The complaint alleges that Burke was explicit, telling the owners during a phone conversation on June 27, 2017, “we’re going to talk about the real estate tax representation and you were going to have somebody get in touch with me so we can expedite your permits.”
The owners of the restaurant were well aware of Burke’s immense power at City Hall.
“I know these guys are very powerful and they can make life very difficult for all of our Chicago stores,” one of the restaurant owners is quoted as saying in the complaint.
However, owners did not hire Klafter & Burke, prompting the alderman to tell a staffer in his office — identified as only Ward Employee 1 — to interfere with the renovation by playing “hard ball” with the restaurant owners.
That delay — which started in October 2017 and ended in January 2018 — had a “major effect on sales and cash flow” to the restaurant, the complaint said.
The complaint, filed in federal court with U.S. Magistrate Judge Sheila Finnegan, alleges that Burke and his office halted the renovation by claiming that the restaurant needed a driveway permit, although the renovations did not involve the eatery’s driveway or drive-thru window and the proper permits had been issued in 2012.
The issue of the driveway permit was used as a “pretext” to hold up the renovation and force the restaurant’s owners to hire Burke’s law firm, according to the complaint.
One of the items seized during the raid on Burke’s City Hall office was a hard copy of an email dated Nov. 28, 2017, between Ward Employee 1 and an employee of the Department of Buildings about the driveway permit — which Burke’s office insisted they get, but was preventing from being issued, according to the complaint.
One of the restaurant owners said they believed Burke was doing something “very shady and inappropriate,” according to the complaint.
The owners met with Burke in person in December 2017 to resolve the impasse, and agreed to hire Klafter & Burke. Soon after, the remodeling project was allowed to restart, according to the complaint.
Ultimately, the restaurant’s owners “strung the process out over several months and did not end up giving Burke’s law firm any tax business,” according to the complaint.
In addition, one of the restaurant’s owners told federal agents that he made a $10,000 contribution to another Chicago politician at Burke’s request in order to ensure there were not additional problems with the alderman. That contribution was later reduced to $5,600 —the limit on contributions — but was never reported to the Illinois State Board of Elections, according to the complaint.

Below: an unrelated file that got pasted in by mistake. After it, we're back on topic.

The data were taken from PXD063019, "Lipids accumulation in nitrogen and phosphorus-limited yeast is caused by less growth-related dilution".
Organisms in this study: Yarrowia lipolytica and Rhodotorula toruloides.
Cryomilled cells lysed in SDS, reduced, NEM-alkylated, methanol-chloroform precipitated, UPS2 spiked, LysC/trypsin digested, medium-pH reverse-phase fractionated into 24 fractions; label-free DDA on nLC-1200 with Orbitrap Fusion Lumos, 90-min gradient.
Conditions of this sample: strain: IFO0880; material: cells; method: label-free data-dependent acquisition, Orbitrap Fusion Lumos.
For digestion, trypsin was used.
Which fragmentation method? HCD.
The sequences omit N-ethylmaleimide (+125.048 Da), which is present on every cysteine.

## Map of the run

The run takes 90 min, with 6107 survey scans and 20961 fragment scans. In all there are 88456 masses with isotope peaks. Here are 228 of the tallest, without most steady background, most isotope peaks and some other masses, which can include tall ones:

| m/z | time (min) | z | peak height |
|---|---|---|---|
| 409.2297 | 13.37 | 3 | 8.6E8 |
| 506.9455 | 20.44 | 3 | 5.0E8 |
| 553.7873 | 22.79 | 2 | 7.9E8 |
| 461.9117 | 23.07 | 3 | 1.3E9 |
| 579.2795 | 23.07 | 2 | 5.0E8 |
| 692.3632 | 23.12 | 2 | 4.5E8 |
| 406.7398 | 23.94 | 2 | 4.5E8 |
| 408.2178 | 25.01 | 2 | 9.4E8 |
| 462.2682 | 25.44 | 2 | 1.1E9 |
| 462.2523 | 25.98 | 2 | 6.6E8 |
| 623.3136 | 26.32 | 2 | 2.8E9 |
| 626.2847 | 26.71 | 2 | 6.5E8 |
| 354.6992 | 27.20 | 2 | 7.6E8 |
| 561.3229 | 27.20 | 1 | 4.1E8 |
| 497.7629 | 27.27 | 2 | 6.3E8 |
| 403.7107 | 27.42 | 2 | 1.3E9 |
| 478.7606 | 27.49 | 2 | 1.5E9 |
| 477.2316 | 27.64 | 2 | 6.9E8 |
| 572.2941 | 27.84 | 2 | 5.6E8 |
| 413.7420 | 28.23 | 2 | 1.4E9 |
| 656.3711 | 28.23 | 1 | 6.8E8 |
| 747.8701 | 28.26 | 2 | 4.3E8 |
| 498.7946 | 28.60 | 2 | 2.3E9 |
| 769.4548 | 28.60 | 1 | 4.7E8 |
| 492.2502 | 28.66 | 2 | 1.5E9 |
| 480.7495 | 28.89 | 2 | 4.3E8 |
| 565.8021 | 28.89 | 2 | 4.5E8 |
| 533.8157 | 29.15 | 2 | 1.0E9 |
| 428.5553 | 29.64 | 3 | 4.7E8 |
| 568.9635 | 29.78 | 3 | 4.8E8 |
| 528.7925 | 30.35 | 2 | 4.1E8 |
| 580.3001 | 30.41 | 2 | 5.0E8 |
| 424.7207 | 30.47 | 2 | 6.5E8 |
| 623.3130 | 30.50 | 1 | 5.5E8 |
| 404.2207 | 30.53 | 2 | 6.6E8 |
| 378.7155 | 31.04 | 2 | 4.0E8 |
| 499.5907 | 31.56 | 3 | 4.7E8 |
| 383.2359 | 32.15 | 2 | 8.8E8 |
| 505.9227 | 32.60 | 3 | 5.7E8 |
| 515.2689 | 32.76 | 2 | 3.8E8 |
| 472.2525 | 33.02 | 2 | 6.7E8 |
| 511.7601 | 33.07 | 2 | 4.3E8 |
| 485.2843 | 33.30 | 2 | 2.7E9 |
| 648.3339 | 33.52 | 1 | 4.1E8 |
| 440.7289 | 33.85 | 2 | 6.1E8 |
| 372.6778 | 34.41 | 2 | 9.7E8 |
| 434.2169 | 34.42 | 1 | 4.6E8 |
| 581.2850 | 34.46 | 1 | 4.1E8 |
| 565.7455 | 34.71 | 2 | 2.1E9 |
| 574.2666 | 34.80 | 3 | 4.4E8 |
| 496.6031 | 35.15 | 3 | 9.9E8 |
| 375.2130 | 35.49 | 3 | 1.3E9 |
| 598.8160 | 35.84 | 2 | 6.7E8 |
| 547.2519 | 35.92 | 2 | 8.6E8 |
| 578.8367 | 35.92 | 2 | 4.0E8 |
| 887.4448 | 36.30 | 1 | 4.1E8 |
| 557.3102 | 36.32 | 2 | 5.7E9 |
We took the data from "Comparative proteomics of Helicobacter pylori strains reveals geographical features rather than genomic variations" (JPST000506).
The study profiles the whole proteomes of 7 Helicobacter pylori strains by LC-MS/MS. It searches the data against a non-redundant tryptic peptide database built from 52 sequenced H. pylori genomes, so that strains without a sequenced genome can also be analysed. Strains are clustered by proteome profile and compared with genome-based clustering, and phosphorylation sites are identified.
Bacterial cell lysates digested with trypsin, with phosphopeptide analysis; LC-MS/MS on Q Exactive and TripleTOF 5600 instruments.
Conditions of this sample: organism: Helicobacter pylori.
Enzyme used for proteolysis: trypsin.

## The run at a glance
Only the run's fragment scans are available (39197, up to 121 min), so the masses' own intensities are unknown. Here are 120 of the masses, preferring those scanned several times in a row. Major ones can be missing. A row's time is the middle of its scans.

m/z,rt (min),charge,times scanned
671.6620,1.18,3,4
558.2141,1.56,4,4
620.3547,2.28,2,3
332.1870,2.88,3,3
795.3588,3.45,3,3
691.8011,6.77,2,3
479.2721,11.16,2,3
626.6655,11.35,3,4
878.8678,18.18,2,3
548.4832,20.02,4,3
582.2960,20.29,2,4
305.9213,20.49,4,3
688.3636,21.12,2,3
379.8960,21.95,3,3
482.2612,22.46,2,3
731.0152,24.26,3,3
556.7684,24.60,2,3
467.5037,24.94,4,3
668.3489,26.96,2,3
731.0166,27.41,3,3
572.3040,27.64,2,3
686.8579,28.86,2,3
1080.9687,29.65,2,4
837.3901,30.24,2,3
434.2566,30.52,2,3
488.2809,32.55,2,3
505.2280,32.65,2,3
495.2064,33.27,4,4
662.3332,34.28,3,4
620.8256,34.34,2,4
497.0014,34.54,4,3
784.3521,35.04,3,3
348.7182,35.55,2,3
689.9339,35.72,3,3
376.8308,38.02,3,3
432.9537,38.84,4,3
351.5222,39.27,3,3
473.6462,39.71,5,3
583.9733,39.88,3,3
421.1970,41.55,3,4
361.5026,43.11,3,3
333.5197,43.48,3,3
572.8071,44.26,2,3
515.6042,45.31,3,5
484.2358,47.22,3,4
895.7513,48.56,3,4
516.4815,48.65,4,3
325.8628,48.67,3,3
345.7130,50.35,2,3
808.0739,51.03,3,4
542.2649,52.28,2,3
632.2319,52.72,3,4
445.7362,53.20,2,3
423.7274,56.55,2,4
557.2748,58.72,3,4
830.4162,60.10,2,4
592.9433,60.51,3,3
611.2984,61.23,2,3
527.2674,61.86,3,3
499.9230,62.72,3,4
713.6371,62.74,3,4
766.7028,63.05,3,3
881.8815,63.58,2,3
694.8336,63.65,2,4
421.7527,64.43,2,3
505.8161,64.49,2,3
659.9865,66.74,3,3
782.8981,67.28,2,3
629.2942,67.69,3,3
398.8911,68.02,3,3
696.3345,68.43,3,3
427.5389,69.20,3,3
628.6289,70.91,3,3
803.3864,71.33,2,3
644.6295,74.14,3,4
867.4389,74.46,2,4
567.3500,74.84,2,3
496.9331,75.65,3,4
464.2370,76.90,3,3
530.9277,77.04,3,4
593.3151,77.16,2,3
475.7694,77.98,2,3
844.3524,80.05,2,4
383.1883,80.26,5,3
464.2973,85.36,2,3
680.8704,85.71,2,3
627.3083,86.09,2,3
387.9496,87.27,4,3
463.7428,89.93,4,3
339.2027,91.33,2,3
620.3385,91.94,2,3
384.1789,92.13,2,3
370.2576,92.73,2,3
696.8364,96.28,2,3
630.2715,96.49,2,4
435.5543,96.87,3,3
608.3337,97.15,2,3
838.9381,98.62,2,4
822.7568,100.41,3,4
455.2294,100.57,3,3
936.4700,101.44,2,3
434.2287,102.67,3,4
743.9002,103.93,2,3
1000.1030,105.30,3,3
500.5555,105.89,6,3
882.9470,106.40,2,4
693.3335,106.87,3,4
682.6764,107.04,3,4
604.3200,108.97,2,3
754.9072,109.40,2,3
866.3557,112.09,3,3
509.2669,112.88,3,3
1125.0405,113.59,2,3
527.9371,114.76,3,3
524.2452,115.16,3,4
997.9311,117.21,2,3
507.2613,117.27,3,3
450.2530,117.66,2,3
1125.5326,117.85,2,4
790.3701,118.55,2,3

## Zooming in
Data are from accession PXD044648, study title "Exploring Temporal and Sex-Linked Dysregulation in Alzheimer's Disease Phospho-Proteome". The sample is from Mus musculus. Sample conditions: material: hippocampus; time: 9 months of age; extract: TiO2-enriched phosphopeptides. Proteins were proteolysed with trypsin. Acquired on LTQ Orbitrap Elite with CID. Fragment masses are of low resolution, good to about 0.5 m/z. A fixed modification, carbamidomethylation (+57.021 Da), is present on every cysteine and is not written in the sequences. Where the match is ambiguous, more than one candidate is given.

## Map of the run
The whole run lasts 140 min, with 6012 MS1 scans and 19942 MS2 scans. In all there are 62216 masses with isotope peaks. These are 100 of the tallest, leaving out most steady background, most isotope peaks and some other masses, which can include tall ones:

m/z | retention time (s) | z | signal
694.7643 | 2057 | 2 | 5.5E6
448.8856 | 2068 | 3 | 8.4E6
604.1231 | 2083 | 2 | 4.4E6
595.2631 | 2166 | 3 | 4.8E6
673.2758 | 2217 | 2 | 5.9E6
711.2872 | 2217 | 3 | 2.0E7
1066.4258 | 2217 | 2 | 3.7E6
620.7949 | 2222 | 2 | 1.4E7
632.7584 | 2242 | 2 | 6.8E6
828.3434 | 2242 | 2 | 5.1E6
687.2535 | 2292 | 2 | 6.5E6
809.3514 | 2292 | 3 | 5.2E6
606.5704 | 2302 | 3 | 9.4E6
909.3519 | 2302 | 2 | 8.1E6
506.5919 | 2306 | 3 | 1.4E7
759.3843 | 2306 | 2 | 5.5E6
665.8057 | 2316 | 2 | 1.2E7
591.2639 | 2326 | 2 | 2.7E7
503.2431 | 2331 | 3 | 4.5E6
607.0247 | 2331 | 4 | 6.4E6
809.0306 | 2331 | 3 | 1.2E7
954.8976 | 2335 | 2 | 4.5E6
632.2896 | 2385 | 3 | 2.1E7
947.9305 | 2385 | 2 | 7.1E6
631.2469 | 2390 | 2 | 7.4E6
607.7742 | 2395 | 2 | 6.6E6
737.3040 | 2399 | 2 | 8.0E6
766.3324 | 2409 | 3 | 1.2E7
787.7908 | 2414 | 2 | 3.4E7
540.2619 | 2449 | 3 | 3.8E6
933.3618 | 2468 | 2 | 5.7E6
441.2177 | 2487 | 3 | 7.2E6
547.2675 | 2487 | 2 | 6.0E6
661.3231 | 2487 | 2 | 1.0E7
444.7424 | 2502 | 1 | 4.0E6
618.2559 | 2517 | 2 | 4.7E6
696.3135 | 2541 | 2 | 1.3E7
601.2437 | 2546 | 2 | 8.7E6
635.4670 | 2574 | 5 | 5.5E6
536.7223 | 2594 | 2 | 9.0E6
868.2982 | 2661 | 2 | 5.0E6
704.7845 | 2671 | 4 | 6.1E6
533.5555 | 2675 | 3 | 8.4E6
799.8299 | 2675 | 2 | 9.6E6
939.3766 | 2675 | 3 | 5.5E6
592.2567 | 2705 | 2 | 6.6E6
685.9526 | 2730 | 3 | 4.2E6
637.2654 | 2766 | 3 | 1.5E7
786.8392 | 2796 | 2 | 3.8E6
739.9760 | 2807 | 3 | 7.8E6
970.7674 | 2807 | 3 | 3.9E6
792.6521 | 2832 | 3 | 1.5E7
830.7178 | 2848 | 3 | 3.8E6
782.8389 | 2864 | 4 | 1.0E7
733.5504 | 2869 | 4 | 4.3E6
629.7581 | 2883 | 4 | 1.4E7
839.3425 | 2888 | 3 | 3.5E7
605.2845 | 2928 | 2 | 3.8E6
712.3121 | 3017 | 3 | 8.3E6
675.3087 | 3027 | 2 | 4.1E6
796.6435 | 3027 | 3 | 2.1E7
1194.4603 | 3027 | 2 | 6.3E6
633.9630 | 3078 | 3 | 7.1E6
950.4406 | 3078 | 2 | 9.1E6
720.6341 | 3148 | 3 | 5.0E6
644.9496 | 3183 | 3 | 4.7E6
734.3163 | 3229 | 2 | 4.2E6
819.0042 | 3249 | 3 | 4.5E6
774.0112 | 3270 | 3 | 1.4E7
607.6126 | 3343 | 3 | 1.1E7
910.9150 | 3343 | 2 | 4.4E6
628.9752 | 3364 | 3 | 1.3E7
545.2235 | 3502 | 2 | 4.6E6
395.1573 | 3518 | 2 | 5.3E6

That contribution was made to Cook County Board President Toni Preckwinkle who was running for re-election at the time and is now a candidate for mayor of Chicago.
Preckwinkle said Ald. Burke and Judge Burke as well as mayoral candidate and former Burke aide Gery Chico volunteered to host a fundraiser for her Cook County board campaign.
“As event hosts, they were solely responsible for organizing and fundraising of this event,” Preckwinkle said in a statement. “Today, it has come to my attention that at that time an individual attempted to contribute through my website. This contribution was not accepted. My campaign has never been contacted by the authorities, and I am confident that my staff followed proper protocol.”
Scott Cisek, Preckwinkle’s campaign manager, said on Twitter late Thursday that “the contribution in question exceeded the state limit for an individual and was never accepted by the campaign. It was promptly returned in full.”
However, the restaurant owners told federal officials they made the contribution and provided correspondence that “reflects that the committee confirmed the contribution was made,” according to the complaint.
Preckwinkle filed an amended report with the Illinois State Board of Elections late Thursday that reported a $10,000 donation from Shoukat Dhanani, who is identified in the criminal complaint as Individual A, on Jan. 12, 2018.